`please refer to the slide number so that it will appear in the record and so the
`remote judges can follow along. They have copies of your demonstratives.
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`Does Petitioner have any questions?
`MR. BRIGGS: We do not.
`JUDGE PARVIS: Patent Owner.
`MR. WILSON: Yes, Your Honor, we have one question.
`JUDGE PARVIS: Yes.
`MR. WILSON: Would you like me to come to the podium?
`JUDGE PARVIS: Yes, please.
`MR. WILSON: Your Honor, there were amendments to the Trial
`Practice Guide published subsequent to the Trial Order in this case --
`JUDGE PARVIS: Yes.
`MR. WILSON: -- and those amendments state that Patent Owners
`can reserve some time for a surrebuttal at the oral hearing and we'd like to
`reserve a small amount of our 45 minutes for a surrebuttal.
`JUDGE PARVIS: Do either of the other judges have any -- would
`you like to ask any questions? Does Petitioner have any objections to that?
`MR. BRIGGS: We have no objections to that.
`JUDGE PARVIS: Okay. You may.
`MR. WILSON: Thank you.
`JUDGE PARVIS: Petitioner, would you like to reserve some rebuttal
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`time?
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`MR. BRIGGS: Yes. We'd like to reserve half of our time, Your
`Honor.
`JUDGE PARVIS: Half of your time?
`MR. BRIGGS: Yes,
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`JUDGE PARVIS: Okay. So any time you're ready counsel for
`Petitioner, you may proceed.
`MR. BRIGGS: Your Honor, did you need a hard copy of the
`demonstratives?
`JUDGE PARVIS: I do not.
`MR. BRIGGS: Okay.
`JUDGE PARVIS: Thank you.
`MR. BRIGGS: Good afternoon. Again, I'm Heath Briggs, law firm
`Greenberg Traurig. With me is co-counsel Steve Ullmer. If it please the
`Court, Petitioner would like to cut right to the chase and address the key
`disputes between the parties as we see it but Petitioner is happy to discuss
`any issues that the panel would like and in any order.
`Slide 5, please. So in Petitioner's view there are four key disputes
`between the parties. The first is whether Patent Owner's use of the word
`apparatus in its preamble distinguishes over the prior art cited by Petitioner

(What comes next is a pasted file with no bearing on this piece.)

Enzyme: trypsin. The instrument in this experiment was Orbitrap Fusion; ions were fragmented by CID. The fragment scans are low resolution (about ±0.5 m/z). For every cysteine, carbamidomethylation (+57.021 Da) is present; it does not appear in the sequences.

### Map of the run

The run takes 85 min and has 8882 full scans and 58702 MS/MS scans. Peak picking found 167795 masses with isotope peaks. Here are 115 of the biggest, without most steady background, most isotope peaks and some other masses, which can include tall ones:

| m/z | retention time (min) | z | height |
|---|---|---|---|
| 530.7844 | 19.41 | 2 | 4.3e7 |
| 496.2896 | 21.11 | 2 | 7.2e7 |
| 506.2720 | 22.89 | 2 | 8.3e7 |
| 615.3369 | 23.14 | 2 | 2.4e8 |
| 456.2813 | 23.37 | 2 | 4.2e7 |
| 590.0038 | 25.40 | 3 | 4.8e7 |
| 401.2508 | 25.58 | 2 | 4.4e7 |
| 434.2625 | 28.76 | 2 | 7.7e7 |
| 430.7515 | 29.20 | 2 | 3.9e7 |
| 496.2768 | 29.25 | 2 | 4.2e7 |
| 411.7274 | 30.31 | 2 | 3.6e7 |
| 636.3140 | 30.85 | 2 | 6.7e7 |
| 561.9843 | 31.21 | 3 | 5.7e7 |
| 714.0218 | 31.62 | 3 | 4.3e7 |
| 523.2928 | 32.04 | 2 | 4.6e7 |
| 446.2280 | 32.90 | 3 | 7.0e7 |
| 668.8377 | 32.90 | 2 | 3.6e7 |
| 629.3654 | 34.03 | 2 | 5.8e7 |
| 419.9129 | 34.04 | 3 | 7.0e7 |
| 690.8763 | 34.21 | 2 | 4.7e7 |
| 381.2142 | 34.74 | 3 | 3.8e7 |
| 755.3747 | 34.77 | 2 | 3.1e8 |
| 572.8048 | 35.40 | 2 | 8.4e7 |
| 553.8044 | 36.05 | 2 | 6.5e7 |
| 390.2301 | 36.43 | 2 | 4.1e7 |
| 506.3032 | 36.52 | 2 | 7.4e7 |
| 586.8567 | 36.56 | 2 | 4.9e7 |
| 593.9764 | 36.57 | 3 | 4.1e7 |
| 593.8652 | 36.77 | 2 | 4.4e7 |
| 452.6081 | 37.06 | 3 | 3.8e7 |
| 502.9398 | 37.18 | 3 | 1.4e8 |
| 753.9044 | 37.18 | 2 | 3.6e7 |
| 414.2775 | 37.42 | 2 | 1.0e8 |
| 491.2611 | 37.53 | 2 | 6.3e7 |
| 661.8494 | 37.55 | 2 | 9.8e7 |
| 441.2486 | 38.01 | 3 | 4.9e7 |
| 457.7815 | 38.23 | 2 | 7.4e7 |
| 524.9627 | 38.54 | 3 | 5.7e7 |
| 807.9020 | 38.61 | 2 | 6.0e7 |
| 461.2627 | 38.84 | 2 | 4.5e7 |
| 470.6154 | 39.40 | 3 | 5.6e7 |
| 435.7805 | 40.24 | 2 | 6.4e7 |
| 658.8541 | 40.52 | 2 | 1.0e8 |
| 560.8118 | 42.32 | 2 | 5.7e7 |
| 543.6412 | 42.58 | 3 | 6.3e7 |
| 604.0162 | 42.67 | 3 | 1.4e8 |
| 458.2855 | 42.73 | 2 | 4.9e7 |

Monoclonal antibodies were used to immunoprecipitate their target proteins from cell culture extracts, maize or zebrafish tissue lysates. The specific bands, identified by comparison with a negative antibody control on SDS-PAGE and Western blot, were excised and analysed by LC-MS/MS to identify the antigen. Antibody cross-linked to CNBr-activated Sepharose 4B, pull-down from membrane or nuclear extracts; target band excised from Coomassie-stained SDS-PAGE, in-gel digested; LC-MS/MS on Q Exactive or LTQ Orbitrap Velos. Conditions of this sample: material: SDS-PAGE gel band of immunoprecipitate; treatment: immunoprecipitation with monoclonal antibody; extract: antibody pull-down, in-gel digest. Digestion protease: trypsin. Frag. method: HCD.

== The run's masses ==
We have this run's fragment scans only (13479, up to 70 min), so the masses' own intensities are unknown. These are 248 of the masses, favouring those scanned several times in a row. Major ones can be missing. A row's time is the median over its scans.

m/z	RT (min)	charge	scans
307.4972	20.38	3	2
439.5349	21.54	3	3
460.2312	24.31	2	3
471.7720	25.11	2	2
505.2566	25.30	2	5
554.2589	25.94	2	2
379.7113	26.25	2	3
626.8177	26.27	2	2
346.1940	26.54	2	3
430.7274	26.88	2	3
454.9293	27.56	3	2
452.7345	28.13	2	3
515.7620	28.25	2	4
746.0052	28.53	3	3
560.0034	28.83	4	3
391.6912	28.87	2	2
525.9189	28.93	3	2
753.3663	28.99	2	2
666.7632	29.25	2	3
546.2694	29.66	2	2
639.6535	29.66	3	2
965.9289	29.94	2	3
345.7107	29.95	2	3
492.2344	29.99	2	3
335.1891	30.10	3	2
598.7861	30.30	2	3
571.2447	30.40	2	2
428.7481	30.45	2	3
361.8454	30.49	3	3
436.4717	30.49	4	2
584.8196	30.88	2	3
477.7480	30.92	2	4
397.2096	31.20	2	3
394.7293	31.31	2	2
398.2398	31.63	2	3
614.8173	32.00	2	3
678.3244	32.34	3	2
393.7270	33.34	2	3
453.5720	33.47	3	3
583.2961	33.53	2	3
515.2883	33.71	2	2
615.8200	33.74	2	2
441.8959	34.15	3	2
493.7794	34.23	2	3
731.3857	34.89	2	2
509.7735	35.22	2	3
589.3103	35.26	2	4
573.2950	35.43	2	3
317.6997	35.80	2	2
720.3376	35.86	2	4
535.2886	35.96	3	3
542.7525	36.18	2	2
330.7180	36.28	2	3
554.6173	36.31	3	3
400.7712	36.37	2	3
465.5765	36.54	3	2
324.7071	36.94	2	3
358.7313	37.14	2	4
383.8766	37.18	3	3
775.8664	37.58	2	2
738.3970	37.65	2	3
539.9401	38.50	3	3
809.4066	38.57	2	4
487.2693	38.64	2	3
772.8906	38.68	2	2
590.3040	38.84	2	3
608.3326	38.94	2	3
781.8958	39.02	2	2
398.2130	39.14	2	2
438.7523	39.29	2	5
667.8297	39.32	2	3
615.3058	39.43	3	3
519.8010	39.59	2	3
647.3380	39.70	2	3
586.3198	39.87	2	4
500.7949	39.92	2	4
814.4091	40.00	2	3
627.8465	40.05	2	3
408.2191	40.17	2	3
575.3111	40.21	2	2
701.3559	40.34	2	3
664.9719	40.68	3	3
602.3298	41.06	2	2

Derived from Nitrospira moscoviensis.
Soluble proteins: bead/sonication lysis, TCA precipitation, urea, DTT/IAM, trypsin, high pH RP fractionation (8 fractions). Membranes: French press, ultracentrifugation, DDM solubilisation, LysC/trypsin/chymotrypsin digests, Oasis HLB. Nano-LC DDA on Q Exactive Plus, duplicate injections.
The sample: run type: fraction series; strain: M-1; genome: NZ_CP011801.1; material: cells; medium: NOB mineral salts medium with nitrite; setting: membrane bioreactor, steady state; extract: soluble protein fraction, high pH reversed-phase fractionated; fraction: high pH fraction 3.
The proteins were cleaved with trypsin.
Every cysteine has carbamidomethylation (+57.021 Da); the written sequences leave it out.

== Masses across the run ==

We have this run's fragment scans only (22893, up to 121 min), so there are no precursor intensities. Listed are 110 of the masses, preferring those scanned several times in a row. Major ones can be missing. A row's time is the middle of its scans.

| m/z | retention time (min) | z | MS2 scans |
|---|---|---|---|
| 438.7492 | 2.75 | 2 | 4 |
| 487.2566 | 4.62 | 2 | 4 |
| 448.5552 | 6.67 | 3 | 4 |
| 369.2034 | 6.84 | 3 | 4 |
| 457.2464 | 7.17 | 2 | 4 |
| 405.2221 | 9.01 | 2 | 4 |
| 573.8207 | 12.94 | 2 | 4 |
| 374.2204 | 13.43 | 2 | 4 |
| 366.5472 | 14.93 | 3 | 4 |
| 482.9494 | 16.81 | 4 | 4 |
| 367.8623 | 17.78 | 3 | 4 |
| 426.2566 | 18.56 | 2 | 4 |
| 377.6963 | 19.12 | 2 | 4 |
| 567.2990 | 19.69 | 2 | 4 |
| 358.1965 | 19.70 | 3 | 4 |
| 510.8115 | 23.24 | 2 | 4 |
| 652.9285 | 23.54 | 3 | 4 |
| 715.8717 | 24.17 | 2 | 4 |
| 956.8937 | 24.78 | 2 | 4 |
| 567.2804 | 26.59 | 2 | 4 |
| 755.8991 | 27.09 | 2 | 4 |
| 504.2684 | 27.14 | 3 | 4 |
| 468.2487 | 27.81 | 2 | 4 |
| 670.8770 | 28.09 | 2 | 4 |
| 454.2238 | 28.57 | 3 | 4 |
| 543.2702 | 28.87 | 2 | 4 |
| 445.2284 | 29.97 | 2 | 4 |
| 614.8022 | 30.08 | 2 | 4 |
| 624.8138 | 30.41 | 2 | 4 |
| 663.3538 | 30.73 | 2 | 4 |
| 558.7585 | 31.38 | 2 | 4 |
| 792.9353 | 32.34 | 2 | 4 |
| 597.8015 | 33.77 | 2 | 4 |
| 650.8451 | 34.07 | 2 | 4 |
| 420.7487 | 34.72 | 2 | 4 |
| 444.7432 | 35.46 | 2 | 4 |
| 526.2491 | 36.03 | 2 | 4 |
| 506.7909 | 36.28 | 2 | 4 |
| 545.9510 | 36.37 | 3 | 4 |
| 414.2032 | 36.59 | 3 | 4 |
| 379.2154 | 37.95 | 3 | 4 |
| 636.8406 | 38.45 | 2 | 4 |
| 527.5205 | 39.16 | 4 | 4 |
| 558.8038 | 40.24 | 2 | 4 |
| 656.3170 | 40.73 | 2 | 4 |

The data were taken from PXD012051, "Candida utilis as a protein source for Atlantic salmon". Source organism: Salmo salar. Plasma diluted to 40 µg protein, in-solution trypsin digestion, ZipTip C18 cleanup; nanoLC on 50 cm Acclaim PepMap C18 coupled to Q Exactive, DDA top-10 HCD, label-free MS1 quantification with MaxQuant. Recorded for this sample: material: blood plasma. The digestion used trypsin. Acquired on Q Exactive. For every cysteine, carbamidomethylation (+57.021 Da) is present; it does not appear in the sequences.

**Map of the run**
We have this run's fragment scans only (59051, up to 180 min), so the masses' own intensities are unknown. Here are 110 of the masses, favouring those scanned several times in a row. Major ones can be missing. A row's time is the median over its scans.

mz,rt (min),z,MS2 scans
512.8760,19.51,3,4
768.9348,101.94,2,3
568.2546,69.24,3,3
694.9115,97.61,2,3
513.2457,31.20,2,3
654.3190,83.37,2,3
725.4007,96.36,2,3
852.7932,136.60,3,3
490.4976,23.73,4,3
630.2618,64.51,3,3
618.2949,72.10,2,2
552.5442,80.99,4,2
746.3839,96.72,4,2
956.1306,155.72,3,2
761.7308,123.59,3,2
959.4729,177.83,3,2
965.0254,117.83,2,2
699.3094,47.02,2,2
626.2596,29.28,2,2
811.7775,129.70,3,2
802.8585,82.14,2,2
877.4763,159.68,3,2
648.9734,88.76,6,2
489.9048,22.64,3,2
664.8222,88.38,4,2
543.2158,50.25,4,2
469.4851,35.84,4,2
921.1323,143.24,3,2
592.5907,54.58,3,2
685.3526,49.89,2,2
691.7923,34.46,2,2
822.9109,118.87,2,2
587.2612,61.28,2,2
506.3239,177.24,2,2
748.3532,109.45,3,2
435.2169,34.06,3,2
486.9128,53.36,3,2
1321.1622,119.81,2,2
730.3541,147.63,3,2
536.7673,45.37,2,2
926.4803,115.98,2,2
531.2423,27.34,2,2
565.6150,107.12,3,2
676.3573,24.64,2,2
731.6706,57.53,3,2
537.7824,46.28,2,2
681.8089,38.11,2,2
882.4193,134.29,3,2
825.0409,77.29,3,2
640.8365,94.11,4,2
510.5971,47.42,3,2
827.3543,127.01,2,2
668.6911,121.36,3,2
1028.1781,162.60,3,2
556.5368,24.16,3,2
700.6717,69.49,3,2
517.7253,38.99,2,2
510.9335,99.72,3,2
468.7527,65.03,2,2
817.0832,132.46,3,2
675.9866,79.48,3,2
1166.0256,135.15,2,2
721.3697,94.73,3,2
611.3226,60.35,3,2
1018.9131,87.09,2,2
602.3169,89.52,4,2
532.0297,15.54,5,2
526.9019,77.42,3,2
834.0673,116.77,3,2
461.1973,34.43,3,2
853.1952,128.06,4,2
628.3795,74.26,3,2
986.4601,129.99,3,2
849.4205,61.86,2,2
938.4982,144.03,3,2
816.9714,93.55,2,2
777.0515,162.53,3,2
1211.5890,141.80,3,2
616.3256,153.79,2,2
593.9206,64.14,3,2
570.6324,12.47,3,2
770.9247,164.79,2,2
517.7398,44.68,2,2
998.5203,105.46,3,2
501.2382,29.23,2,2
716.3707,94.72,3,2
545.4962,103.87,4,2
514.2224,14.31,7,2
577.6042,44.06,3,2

`in this case. The second key dispute is whether the prior art discloses
`displaying the original video stream to the users. The third dispute is
`whether the prior art discloses the spatially matching limitation of the claims
`and the fourth dispute surrounds the Supreme Court's SAS decision, this
`patent's IPXL claims and the Board's statutory requirement under 318(a) to
`address all challenged claims in this final written decision.
`Slide 6, please. So key dispute No. 1 as I mentioned relates to the
`apparatus preamble of Patent Owner's claims and whether that word is
`sufficient to distinguish over the prior art cited in the petition. It is not
`sufficient.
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`Slide 7, please. In essence Patent Owner's argument is that its
`apparatus is limited to a single unitary device or what I like to call the
`package. Everything's packaged into this device. This is evidenced by
`Patent Owner's testimony as here and Patent Owner's briefing on the subject
`in this case.
`Slide 8, please. But Patent Owner's argument is wrong for several
`reasons. First and foremost, that the claim does not limit the device to a
`single device. In fact, multiple devices are listed in the claim. So we can
`see here an image capture device, an image display device, a data entry
`device, so the argument that a single unitary device is required is expressly
`denied by the plain language of the claims. The claim also requires an
`external memory device, external, so the claims apparatus is not limited to a
`single unitary device or the package. Patent Owner's argument is also
`incorrect because it asks this Board to read limitations from the specification
`that are not actually in the claims, while terms such as hand held, portable,
`stand alone, are recited in the specification of the 591 patent they are
`nowhere in the body this claim.
`Slide 9, please. And in fact the approach offered by Patent Owner here
`has been already denied in the case of In re Walter that we cited in our
`briefing where there the Patent Owner, as of here, asked that their apparatus
`claims be limited to a unitary device in a physical location sense and CCPA
`said that's not how this works. We are asked to read limitations into the
`claims which are not here, and that's exactly what Patent Owner's asking this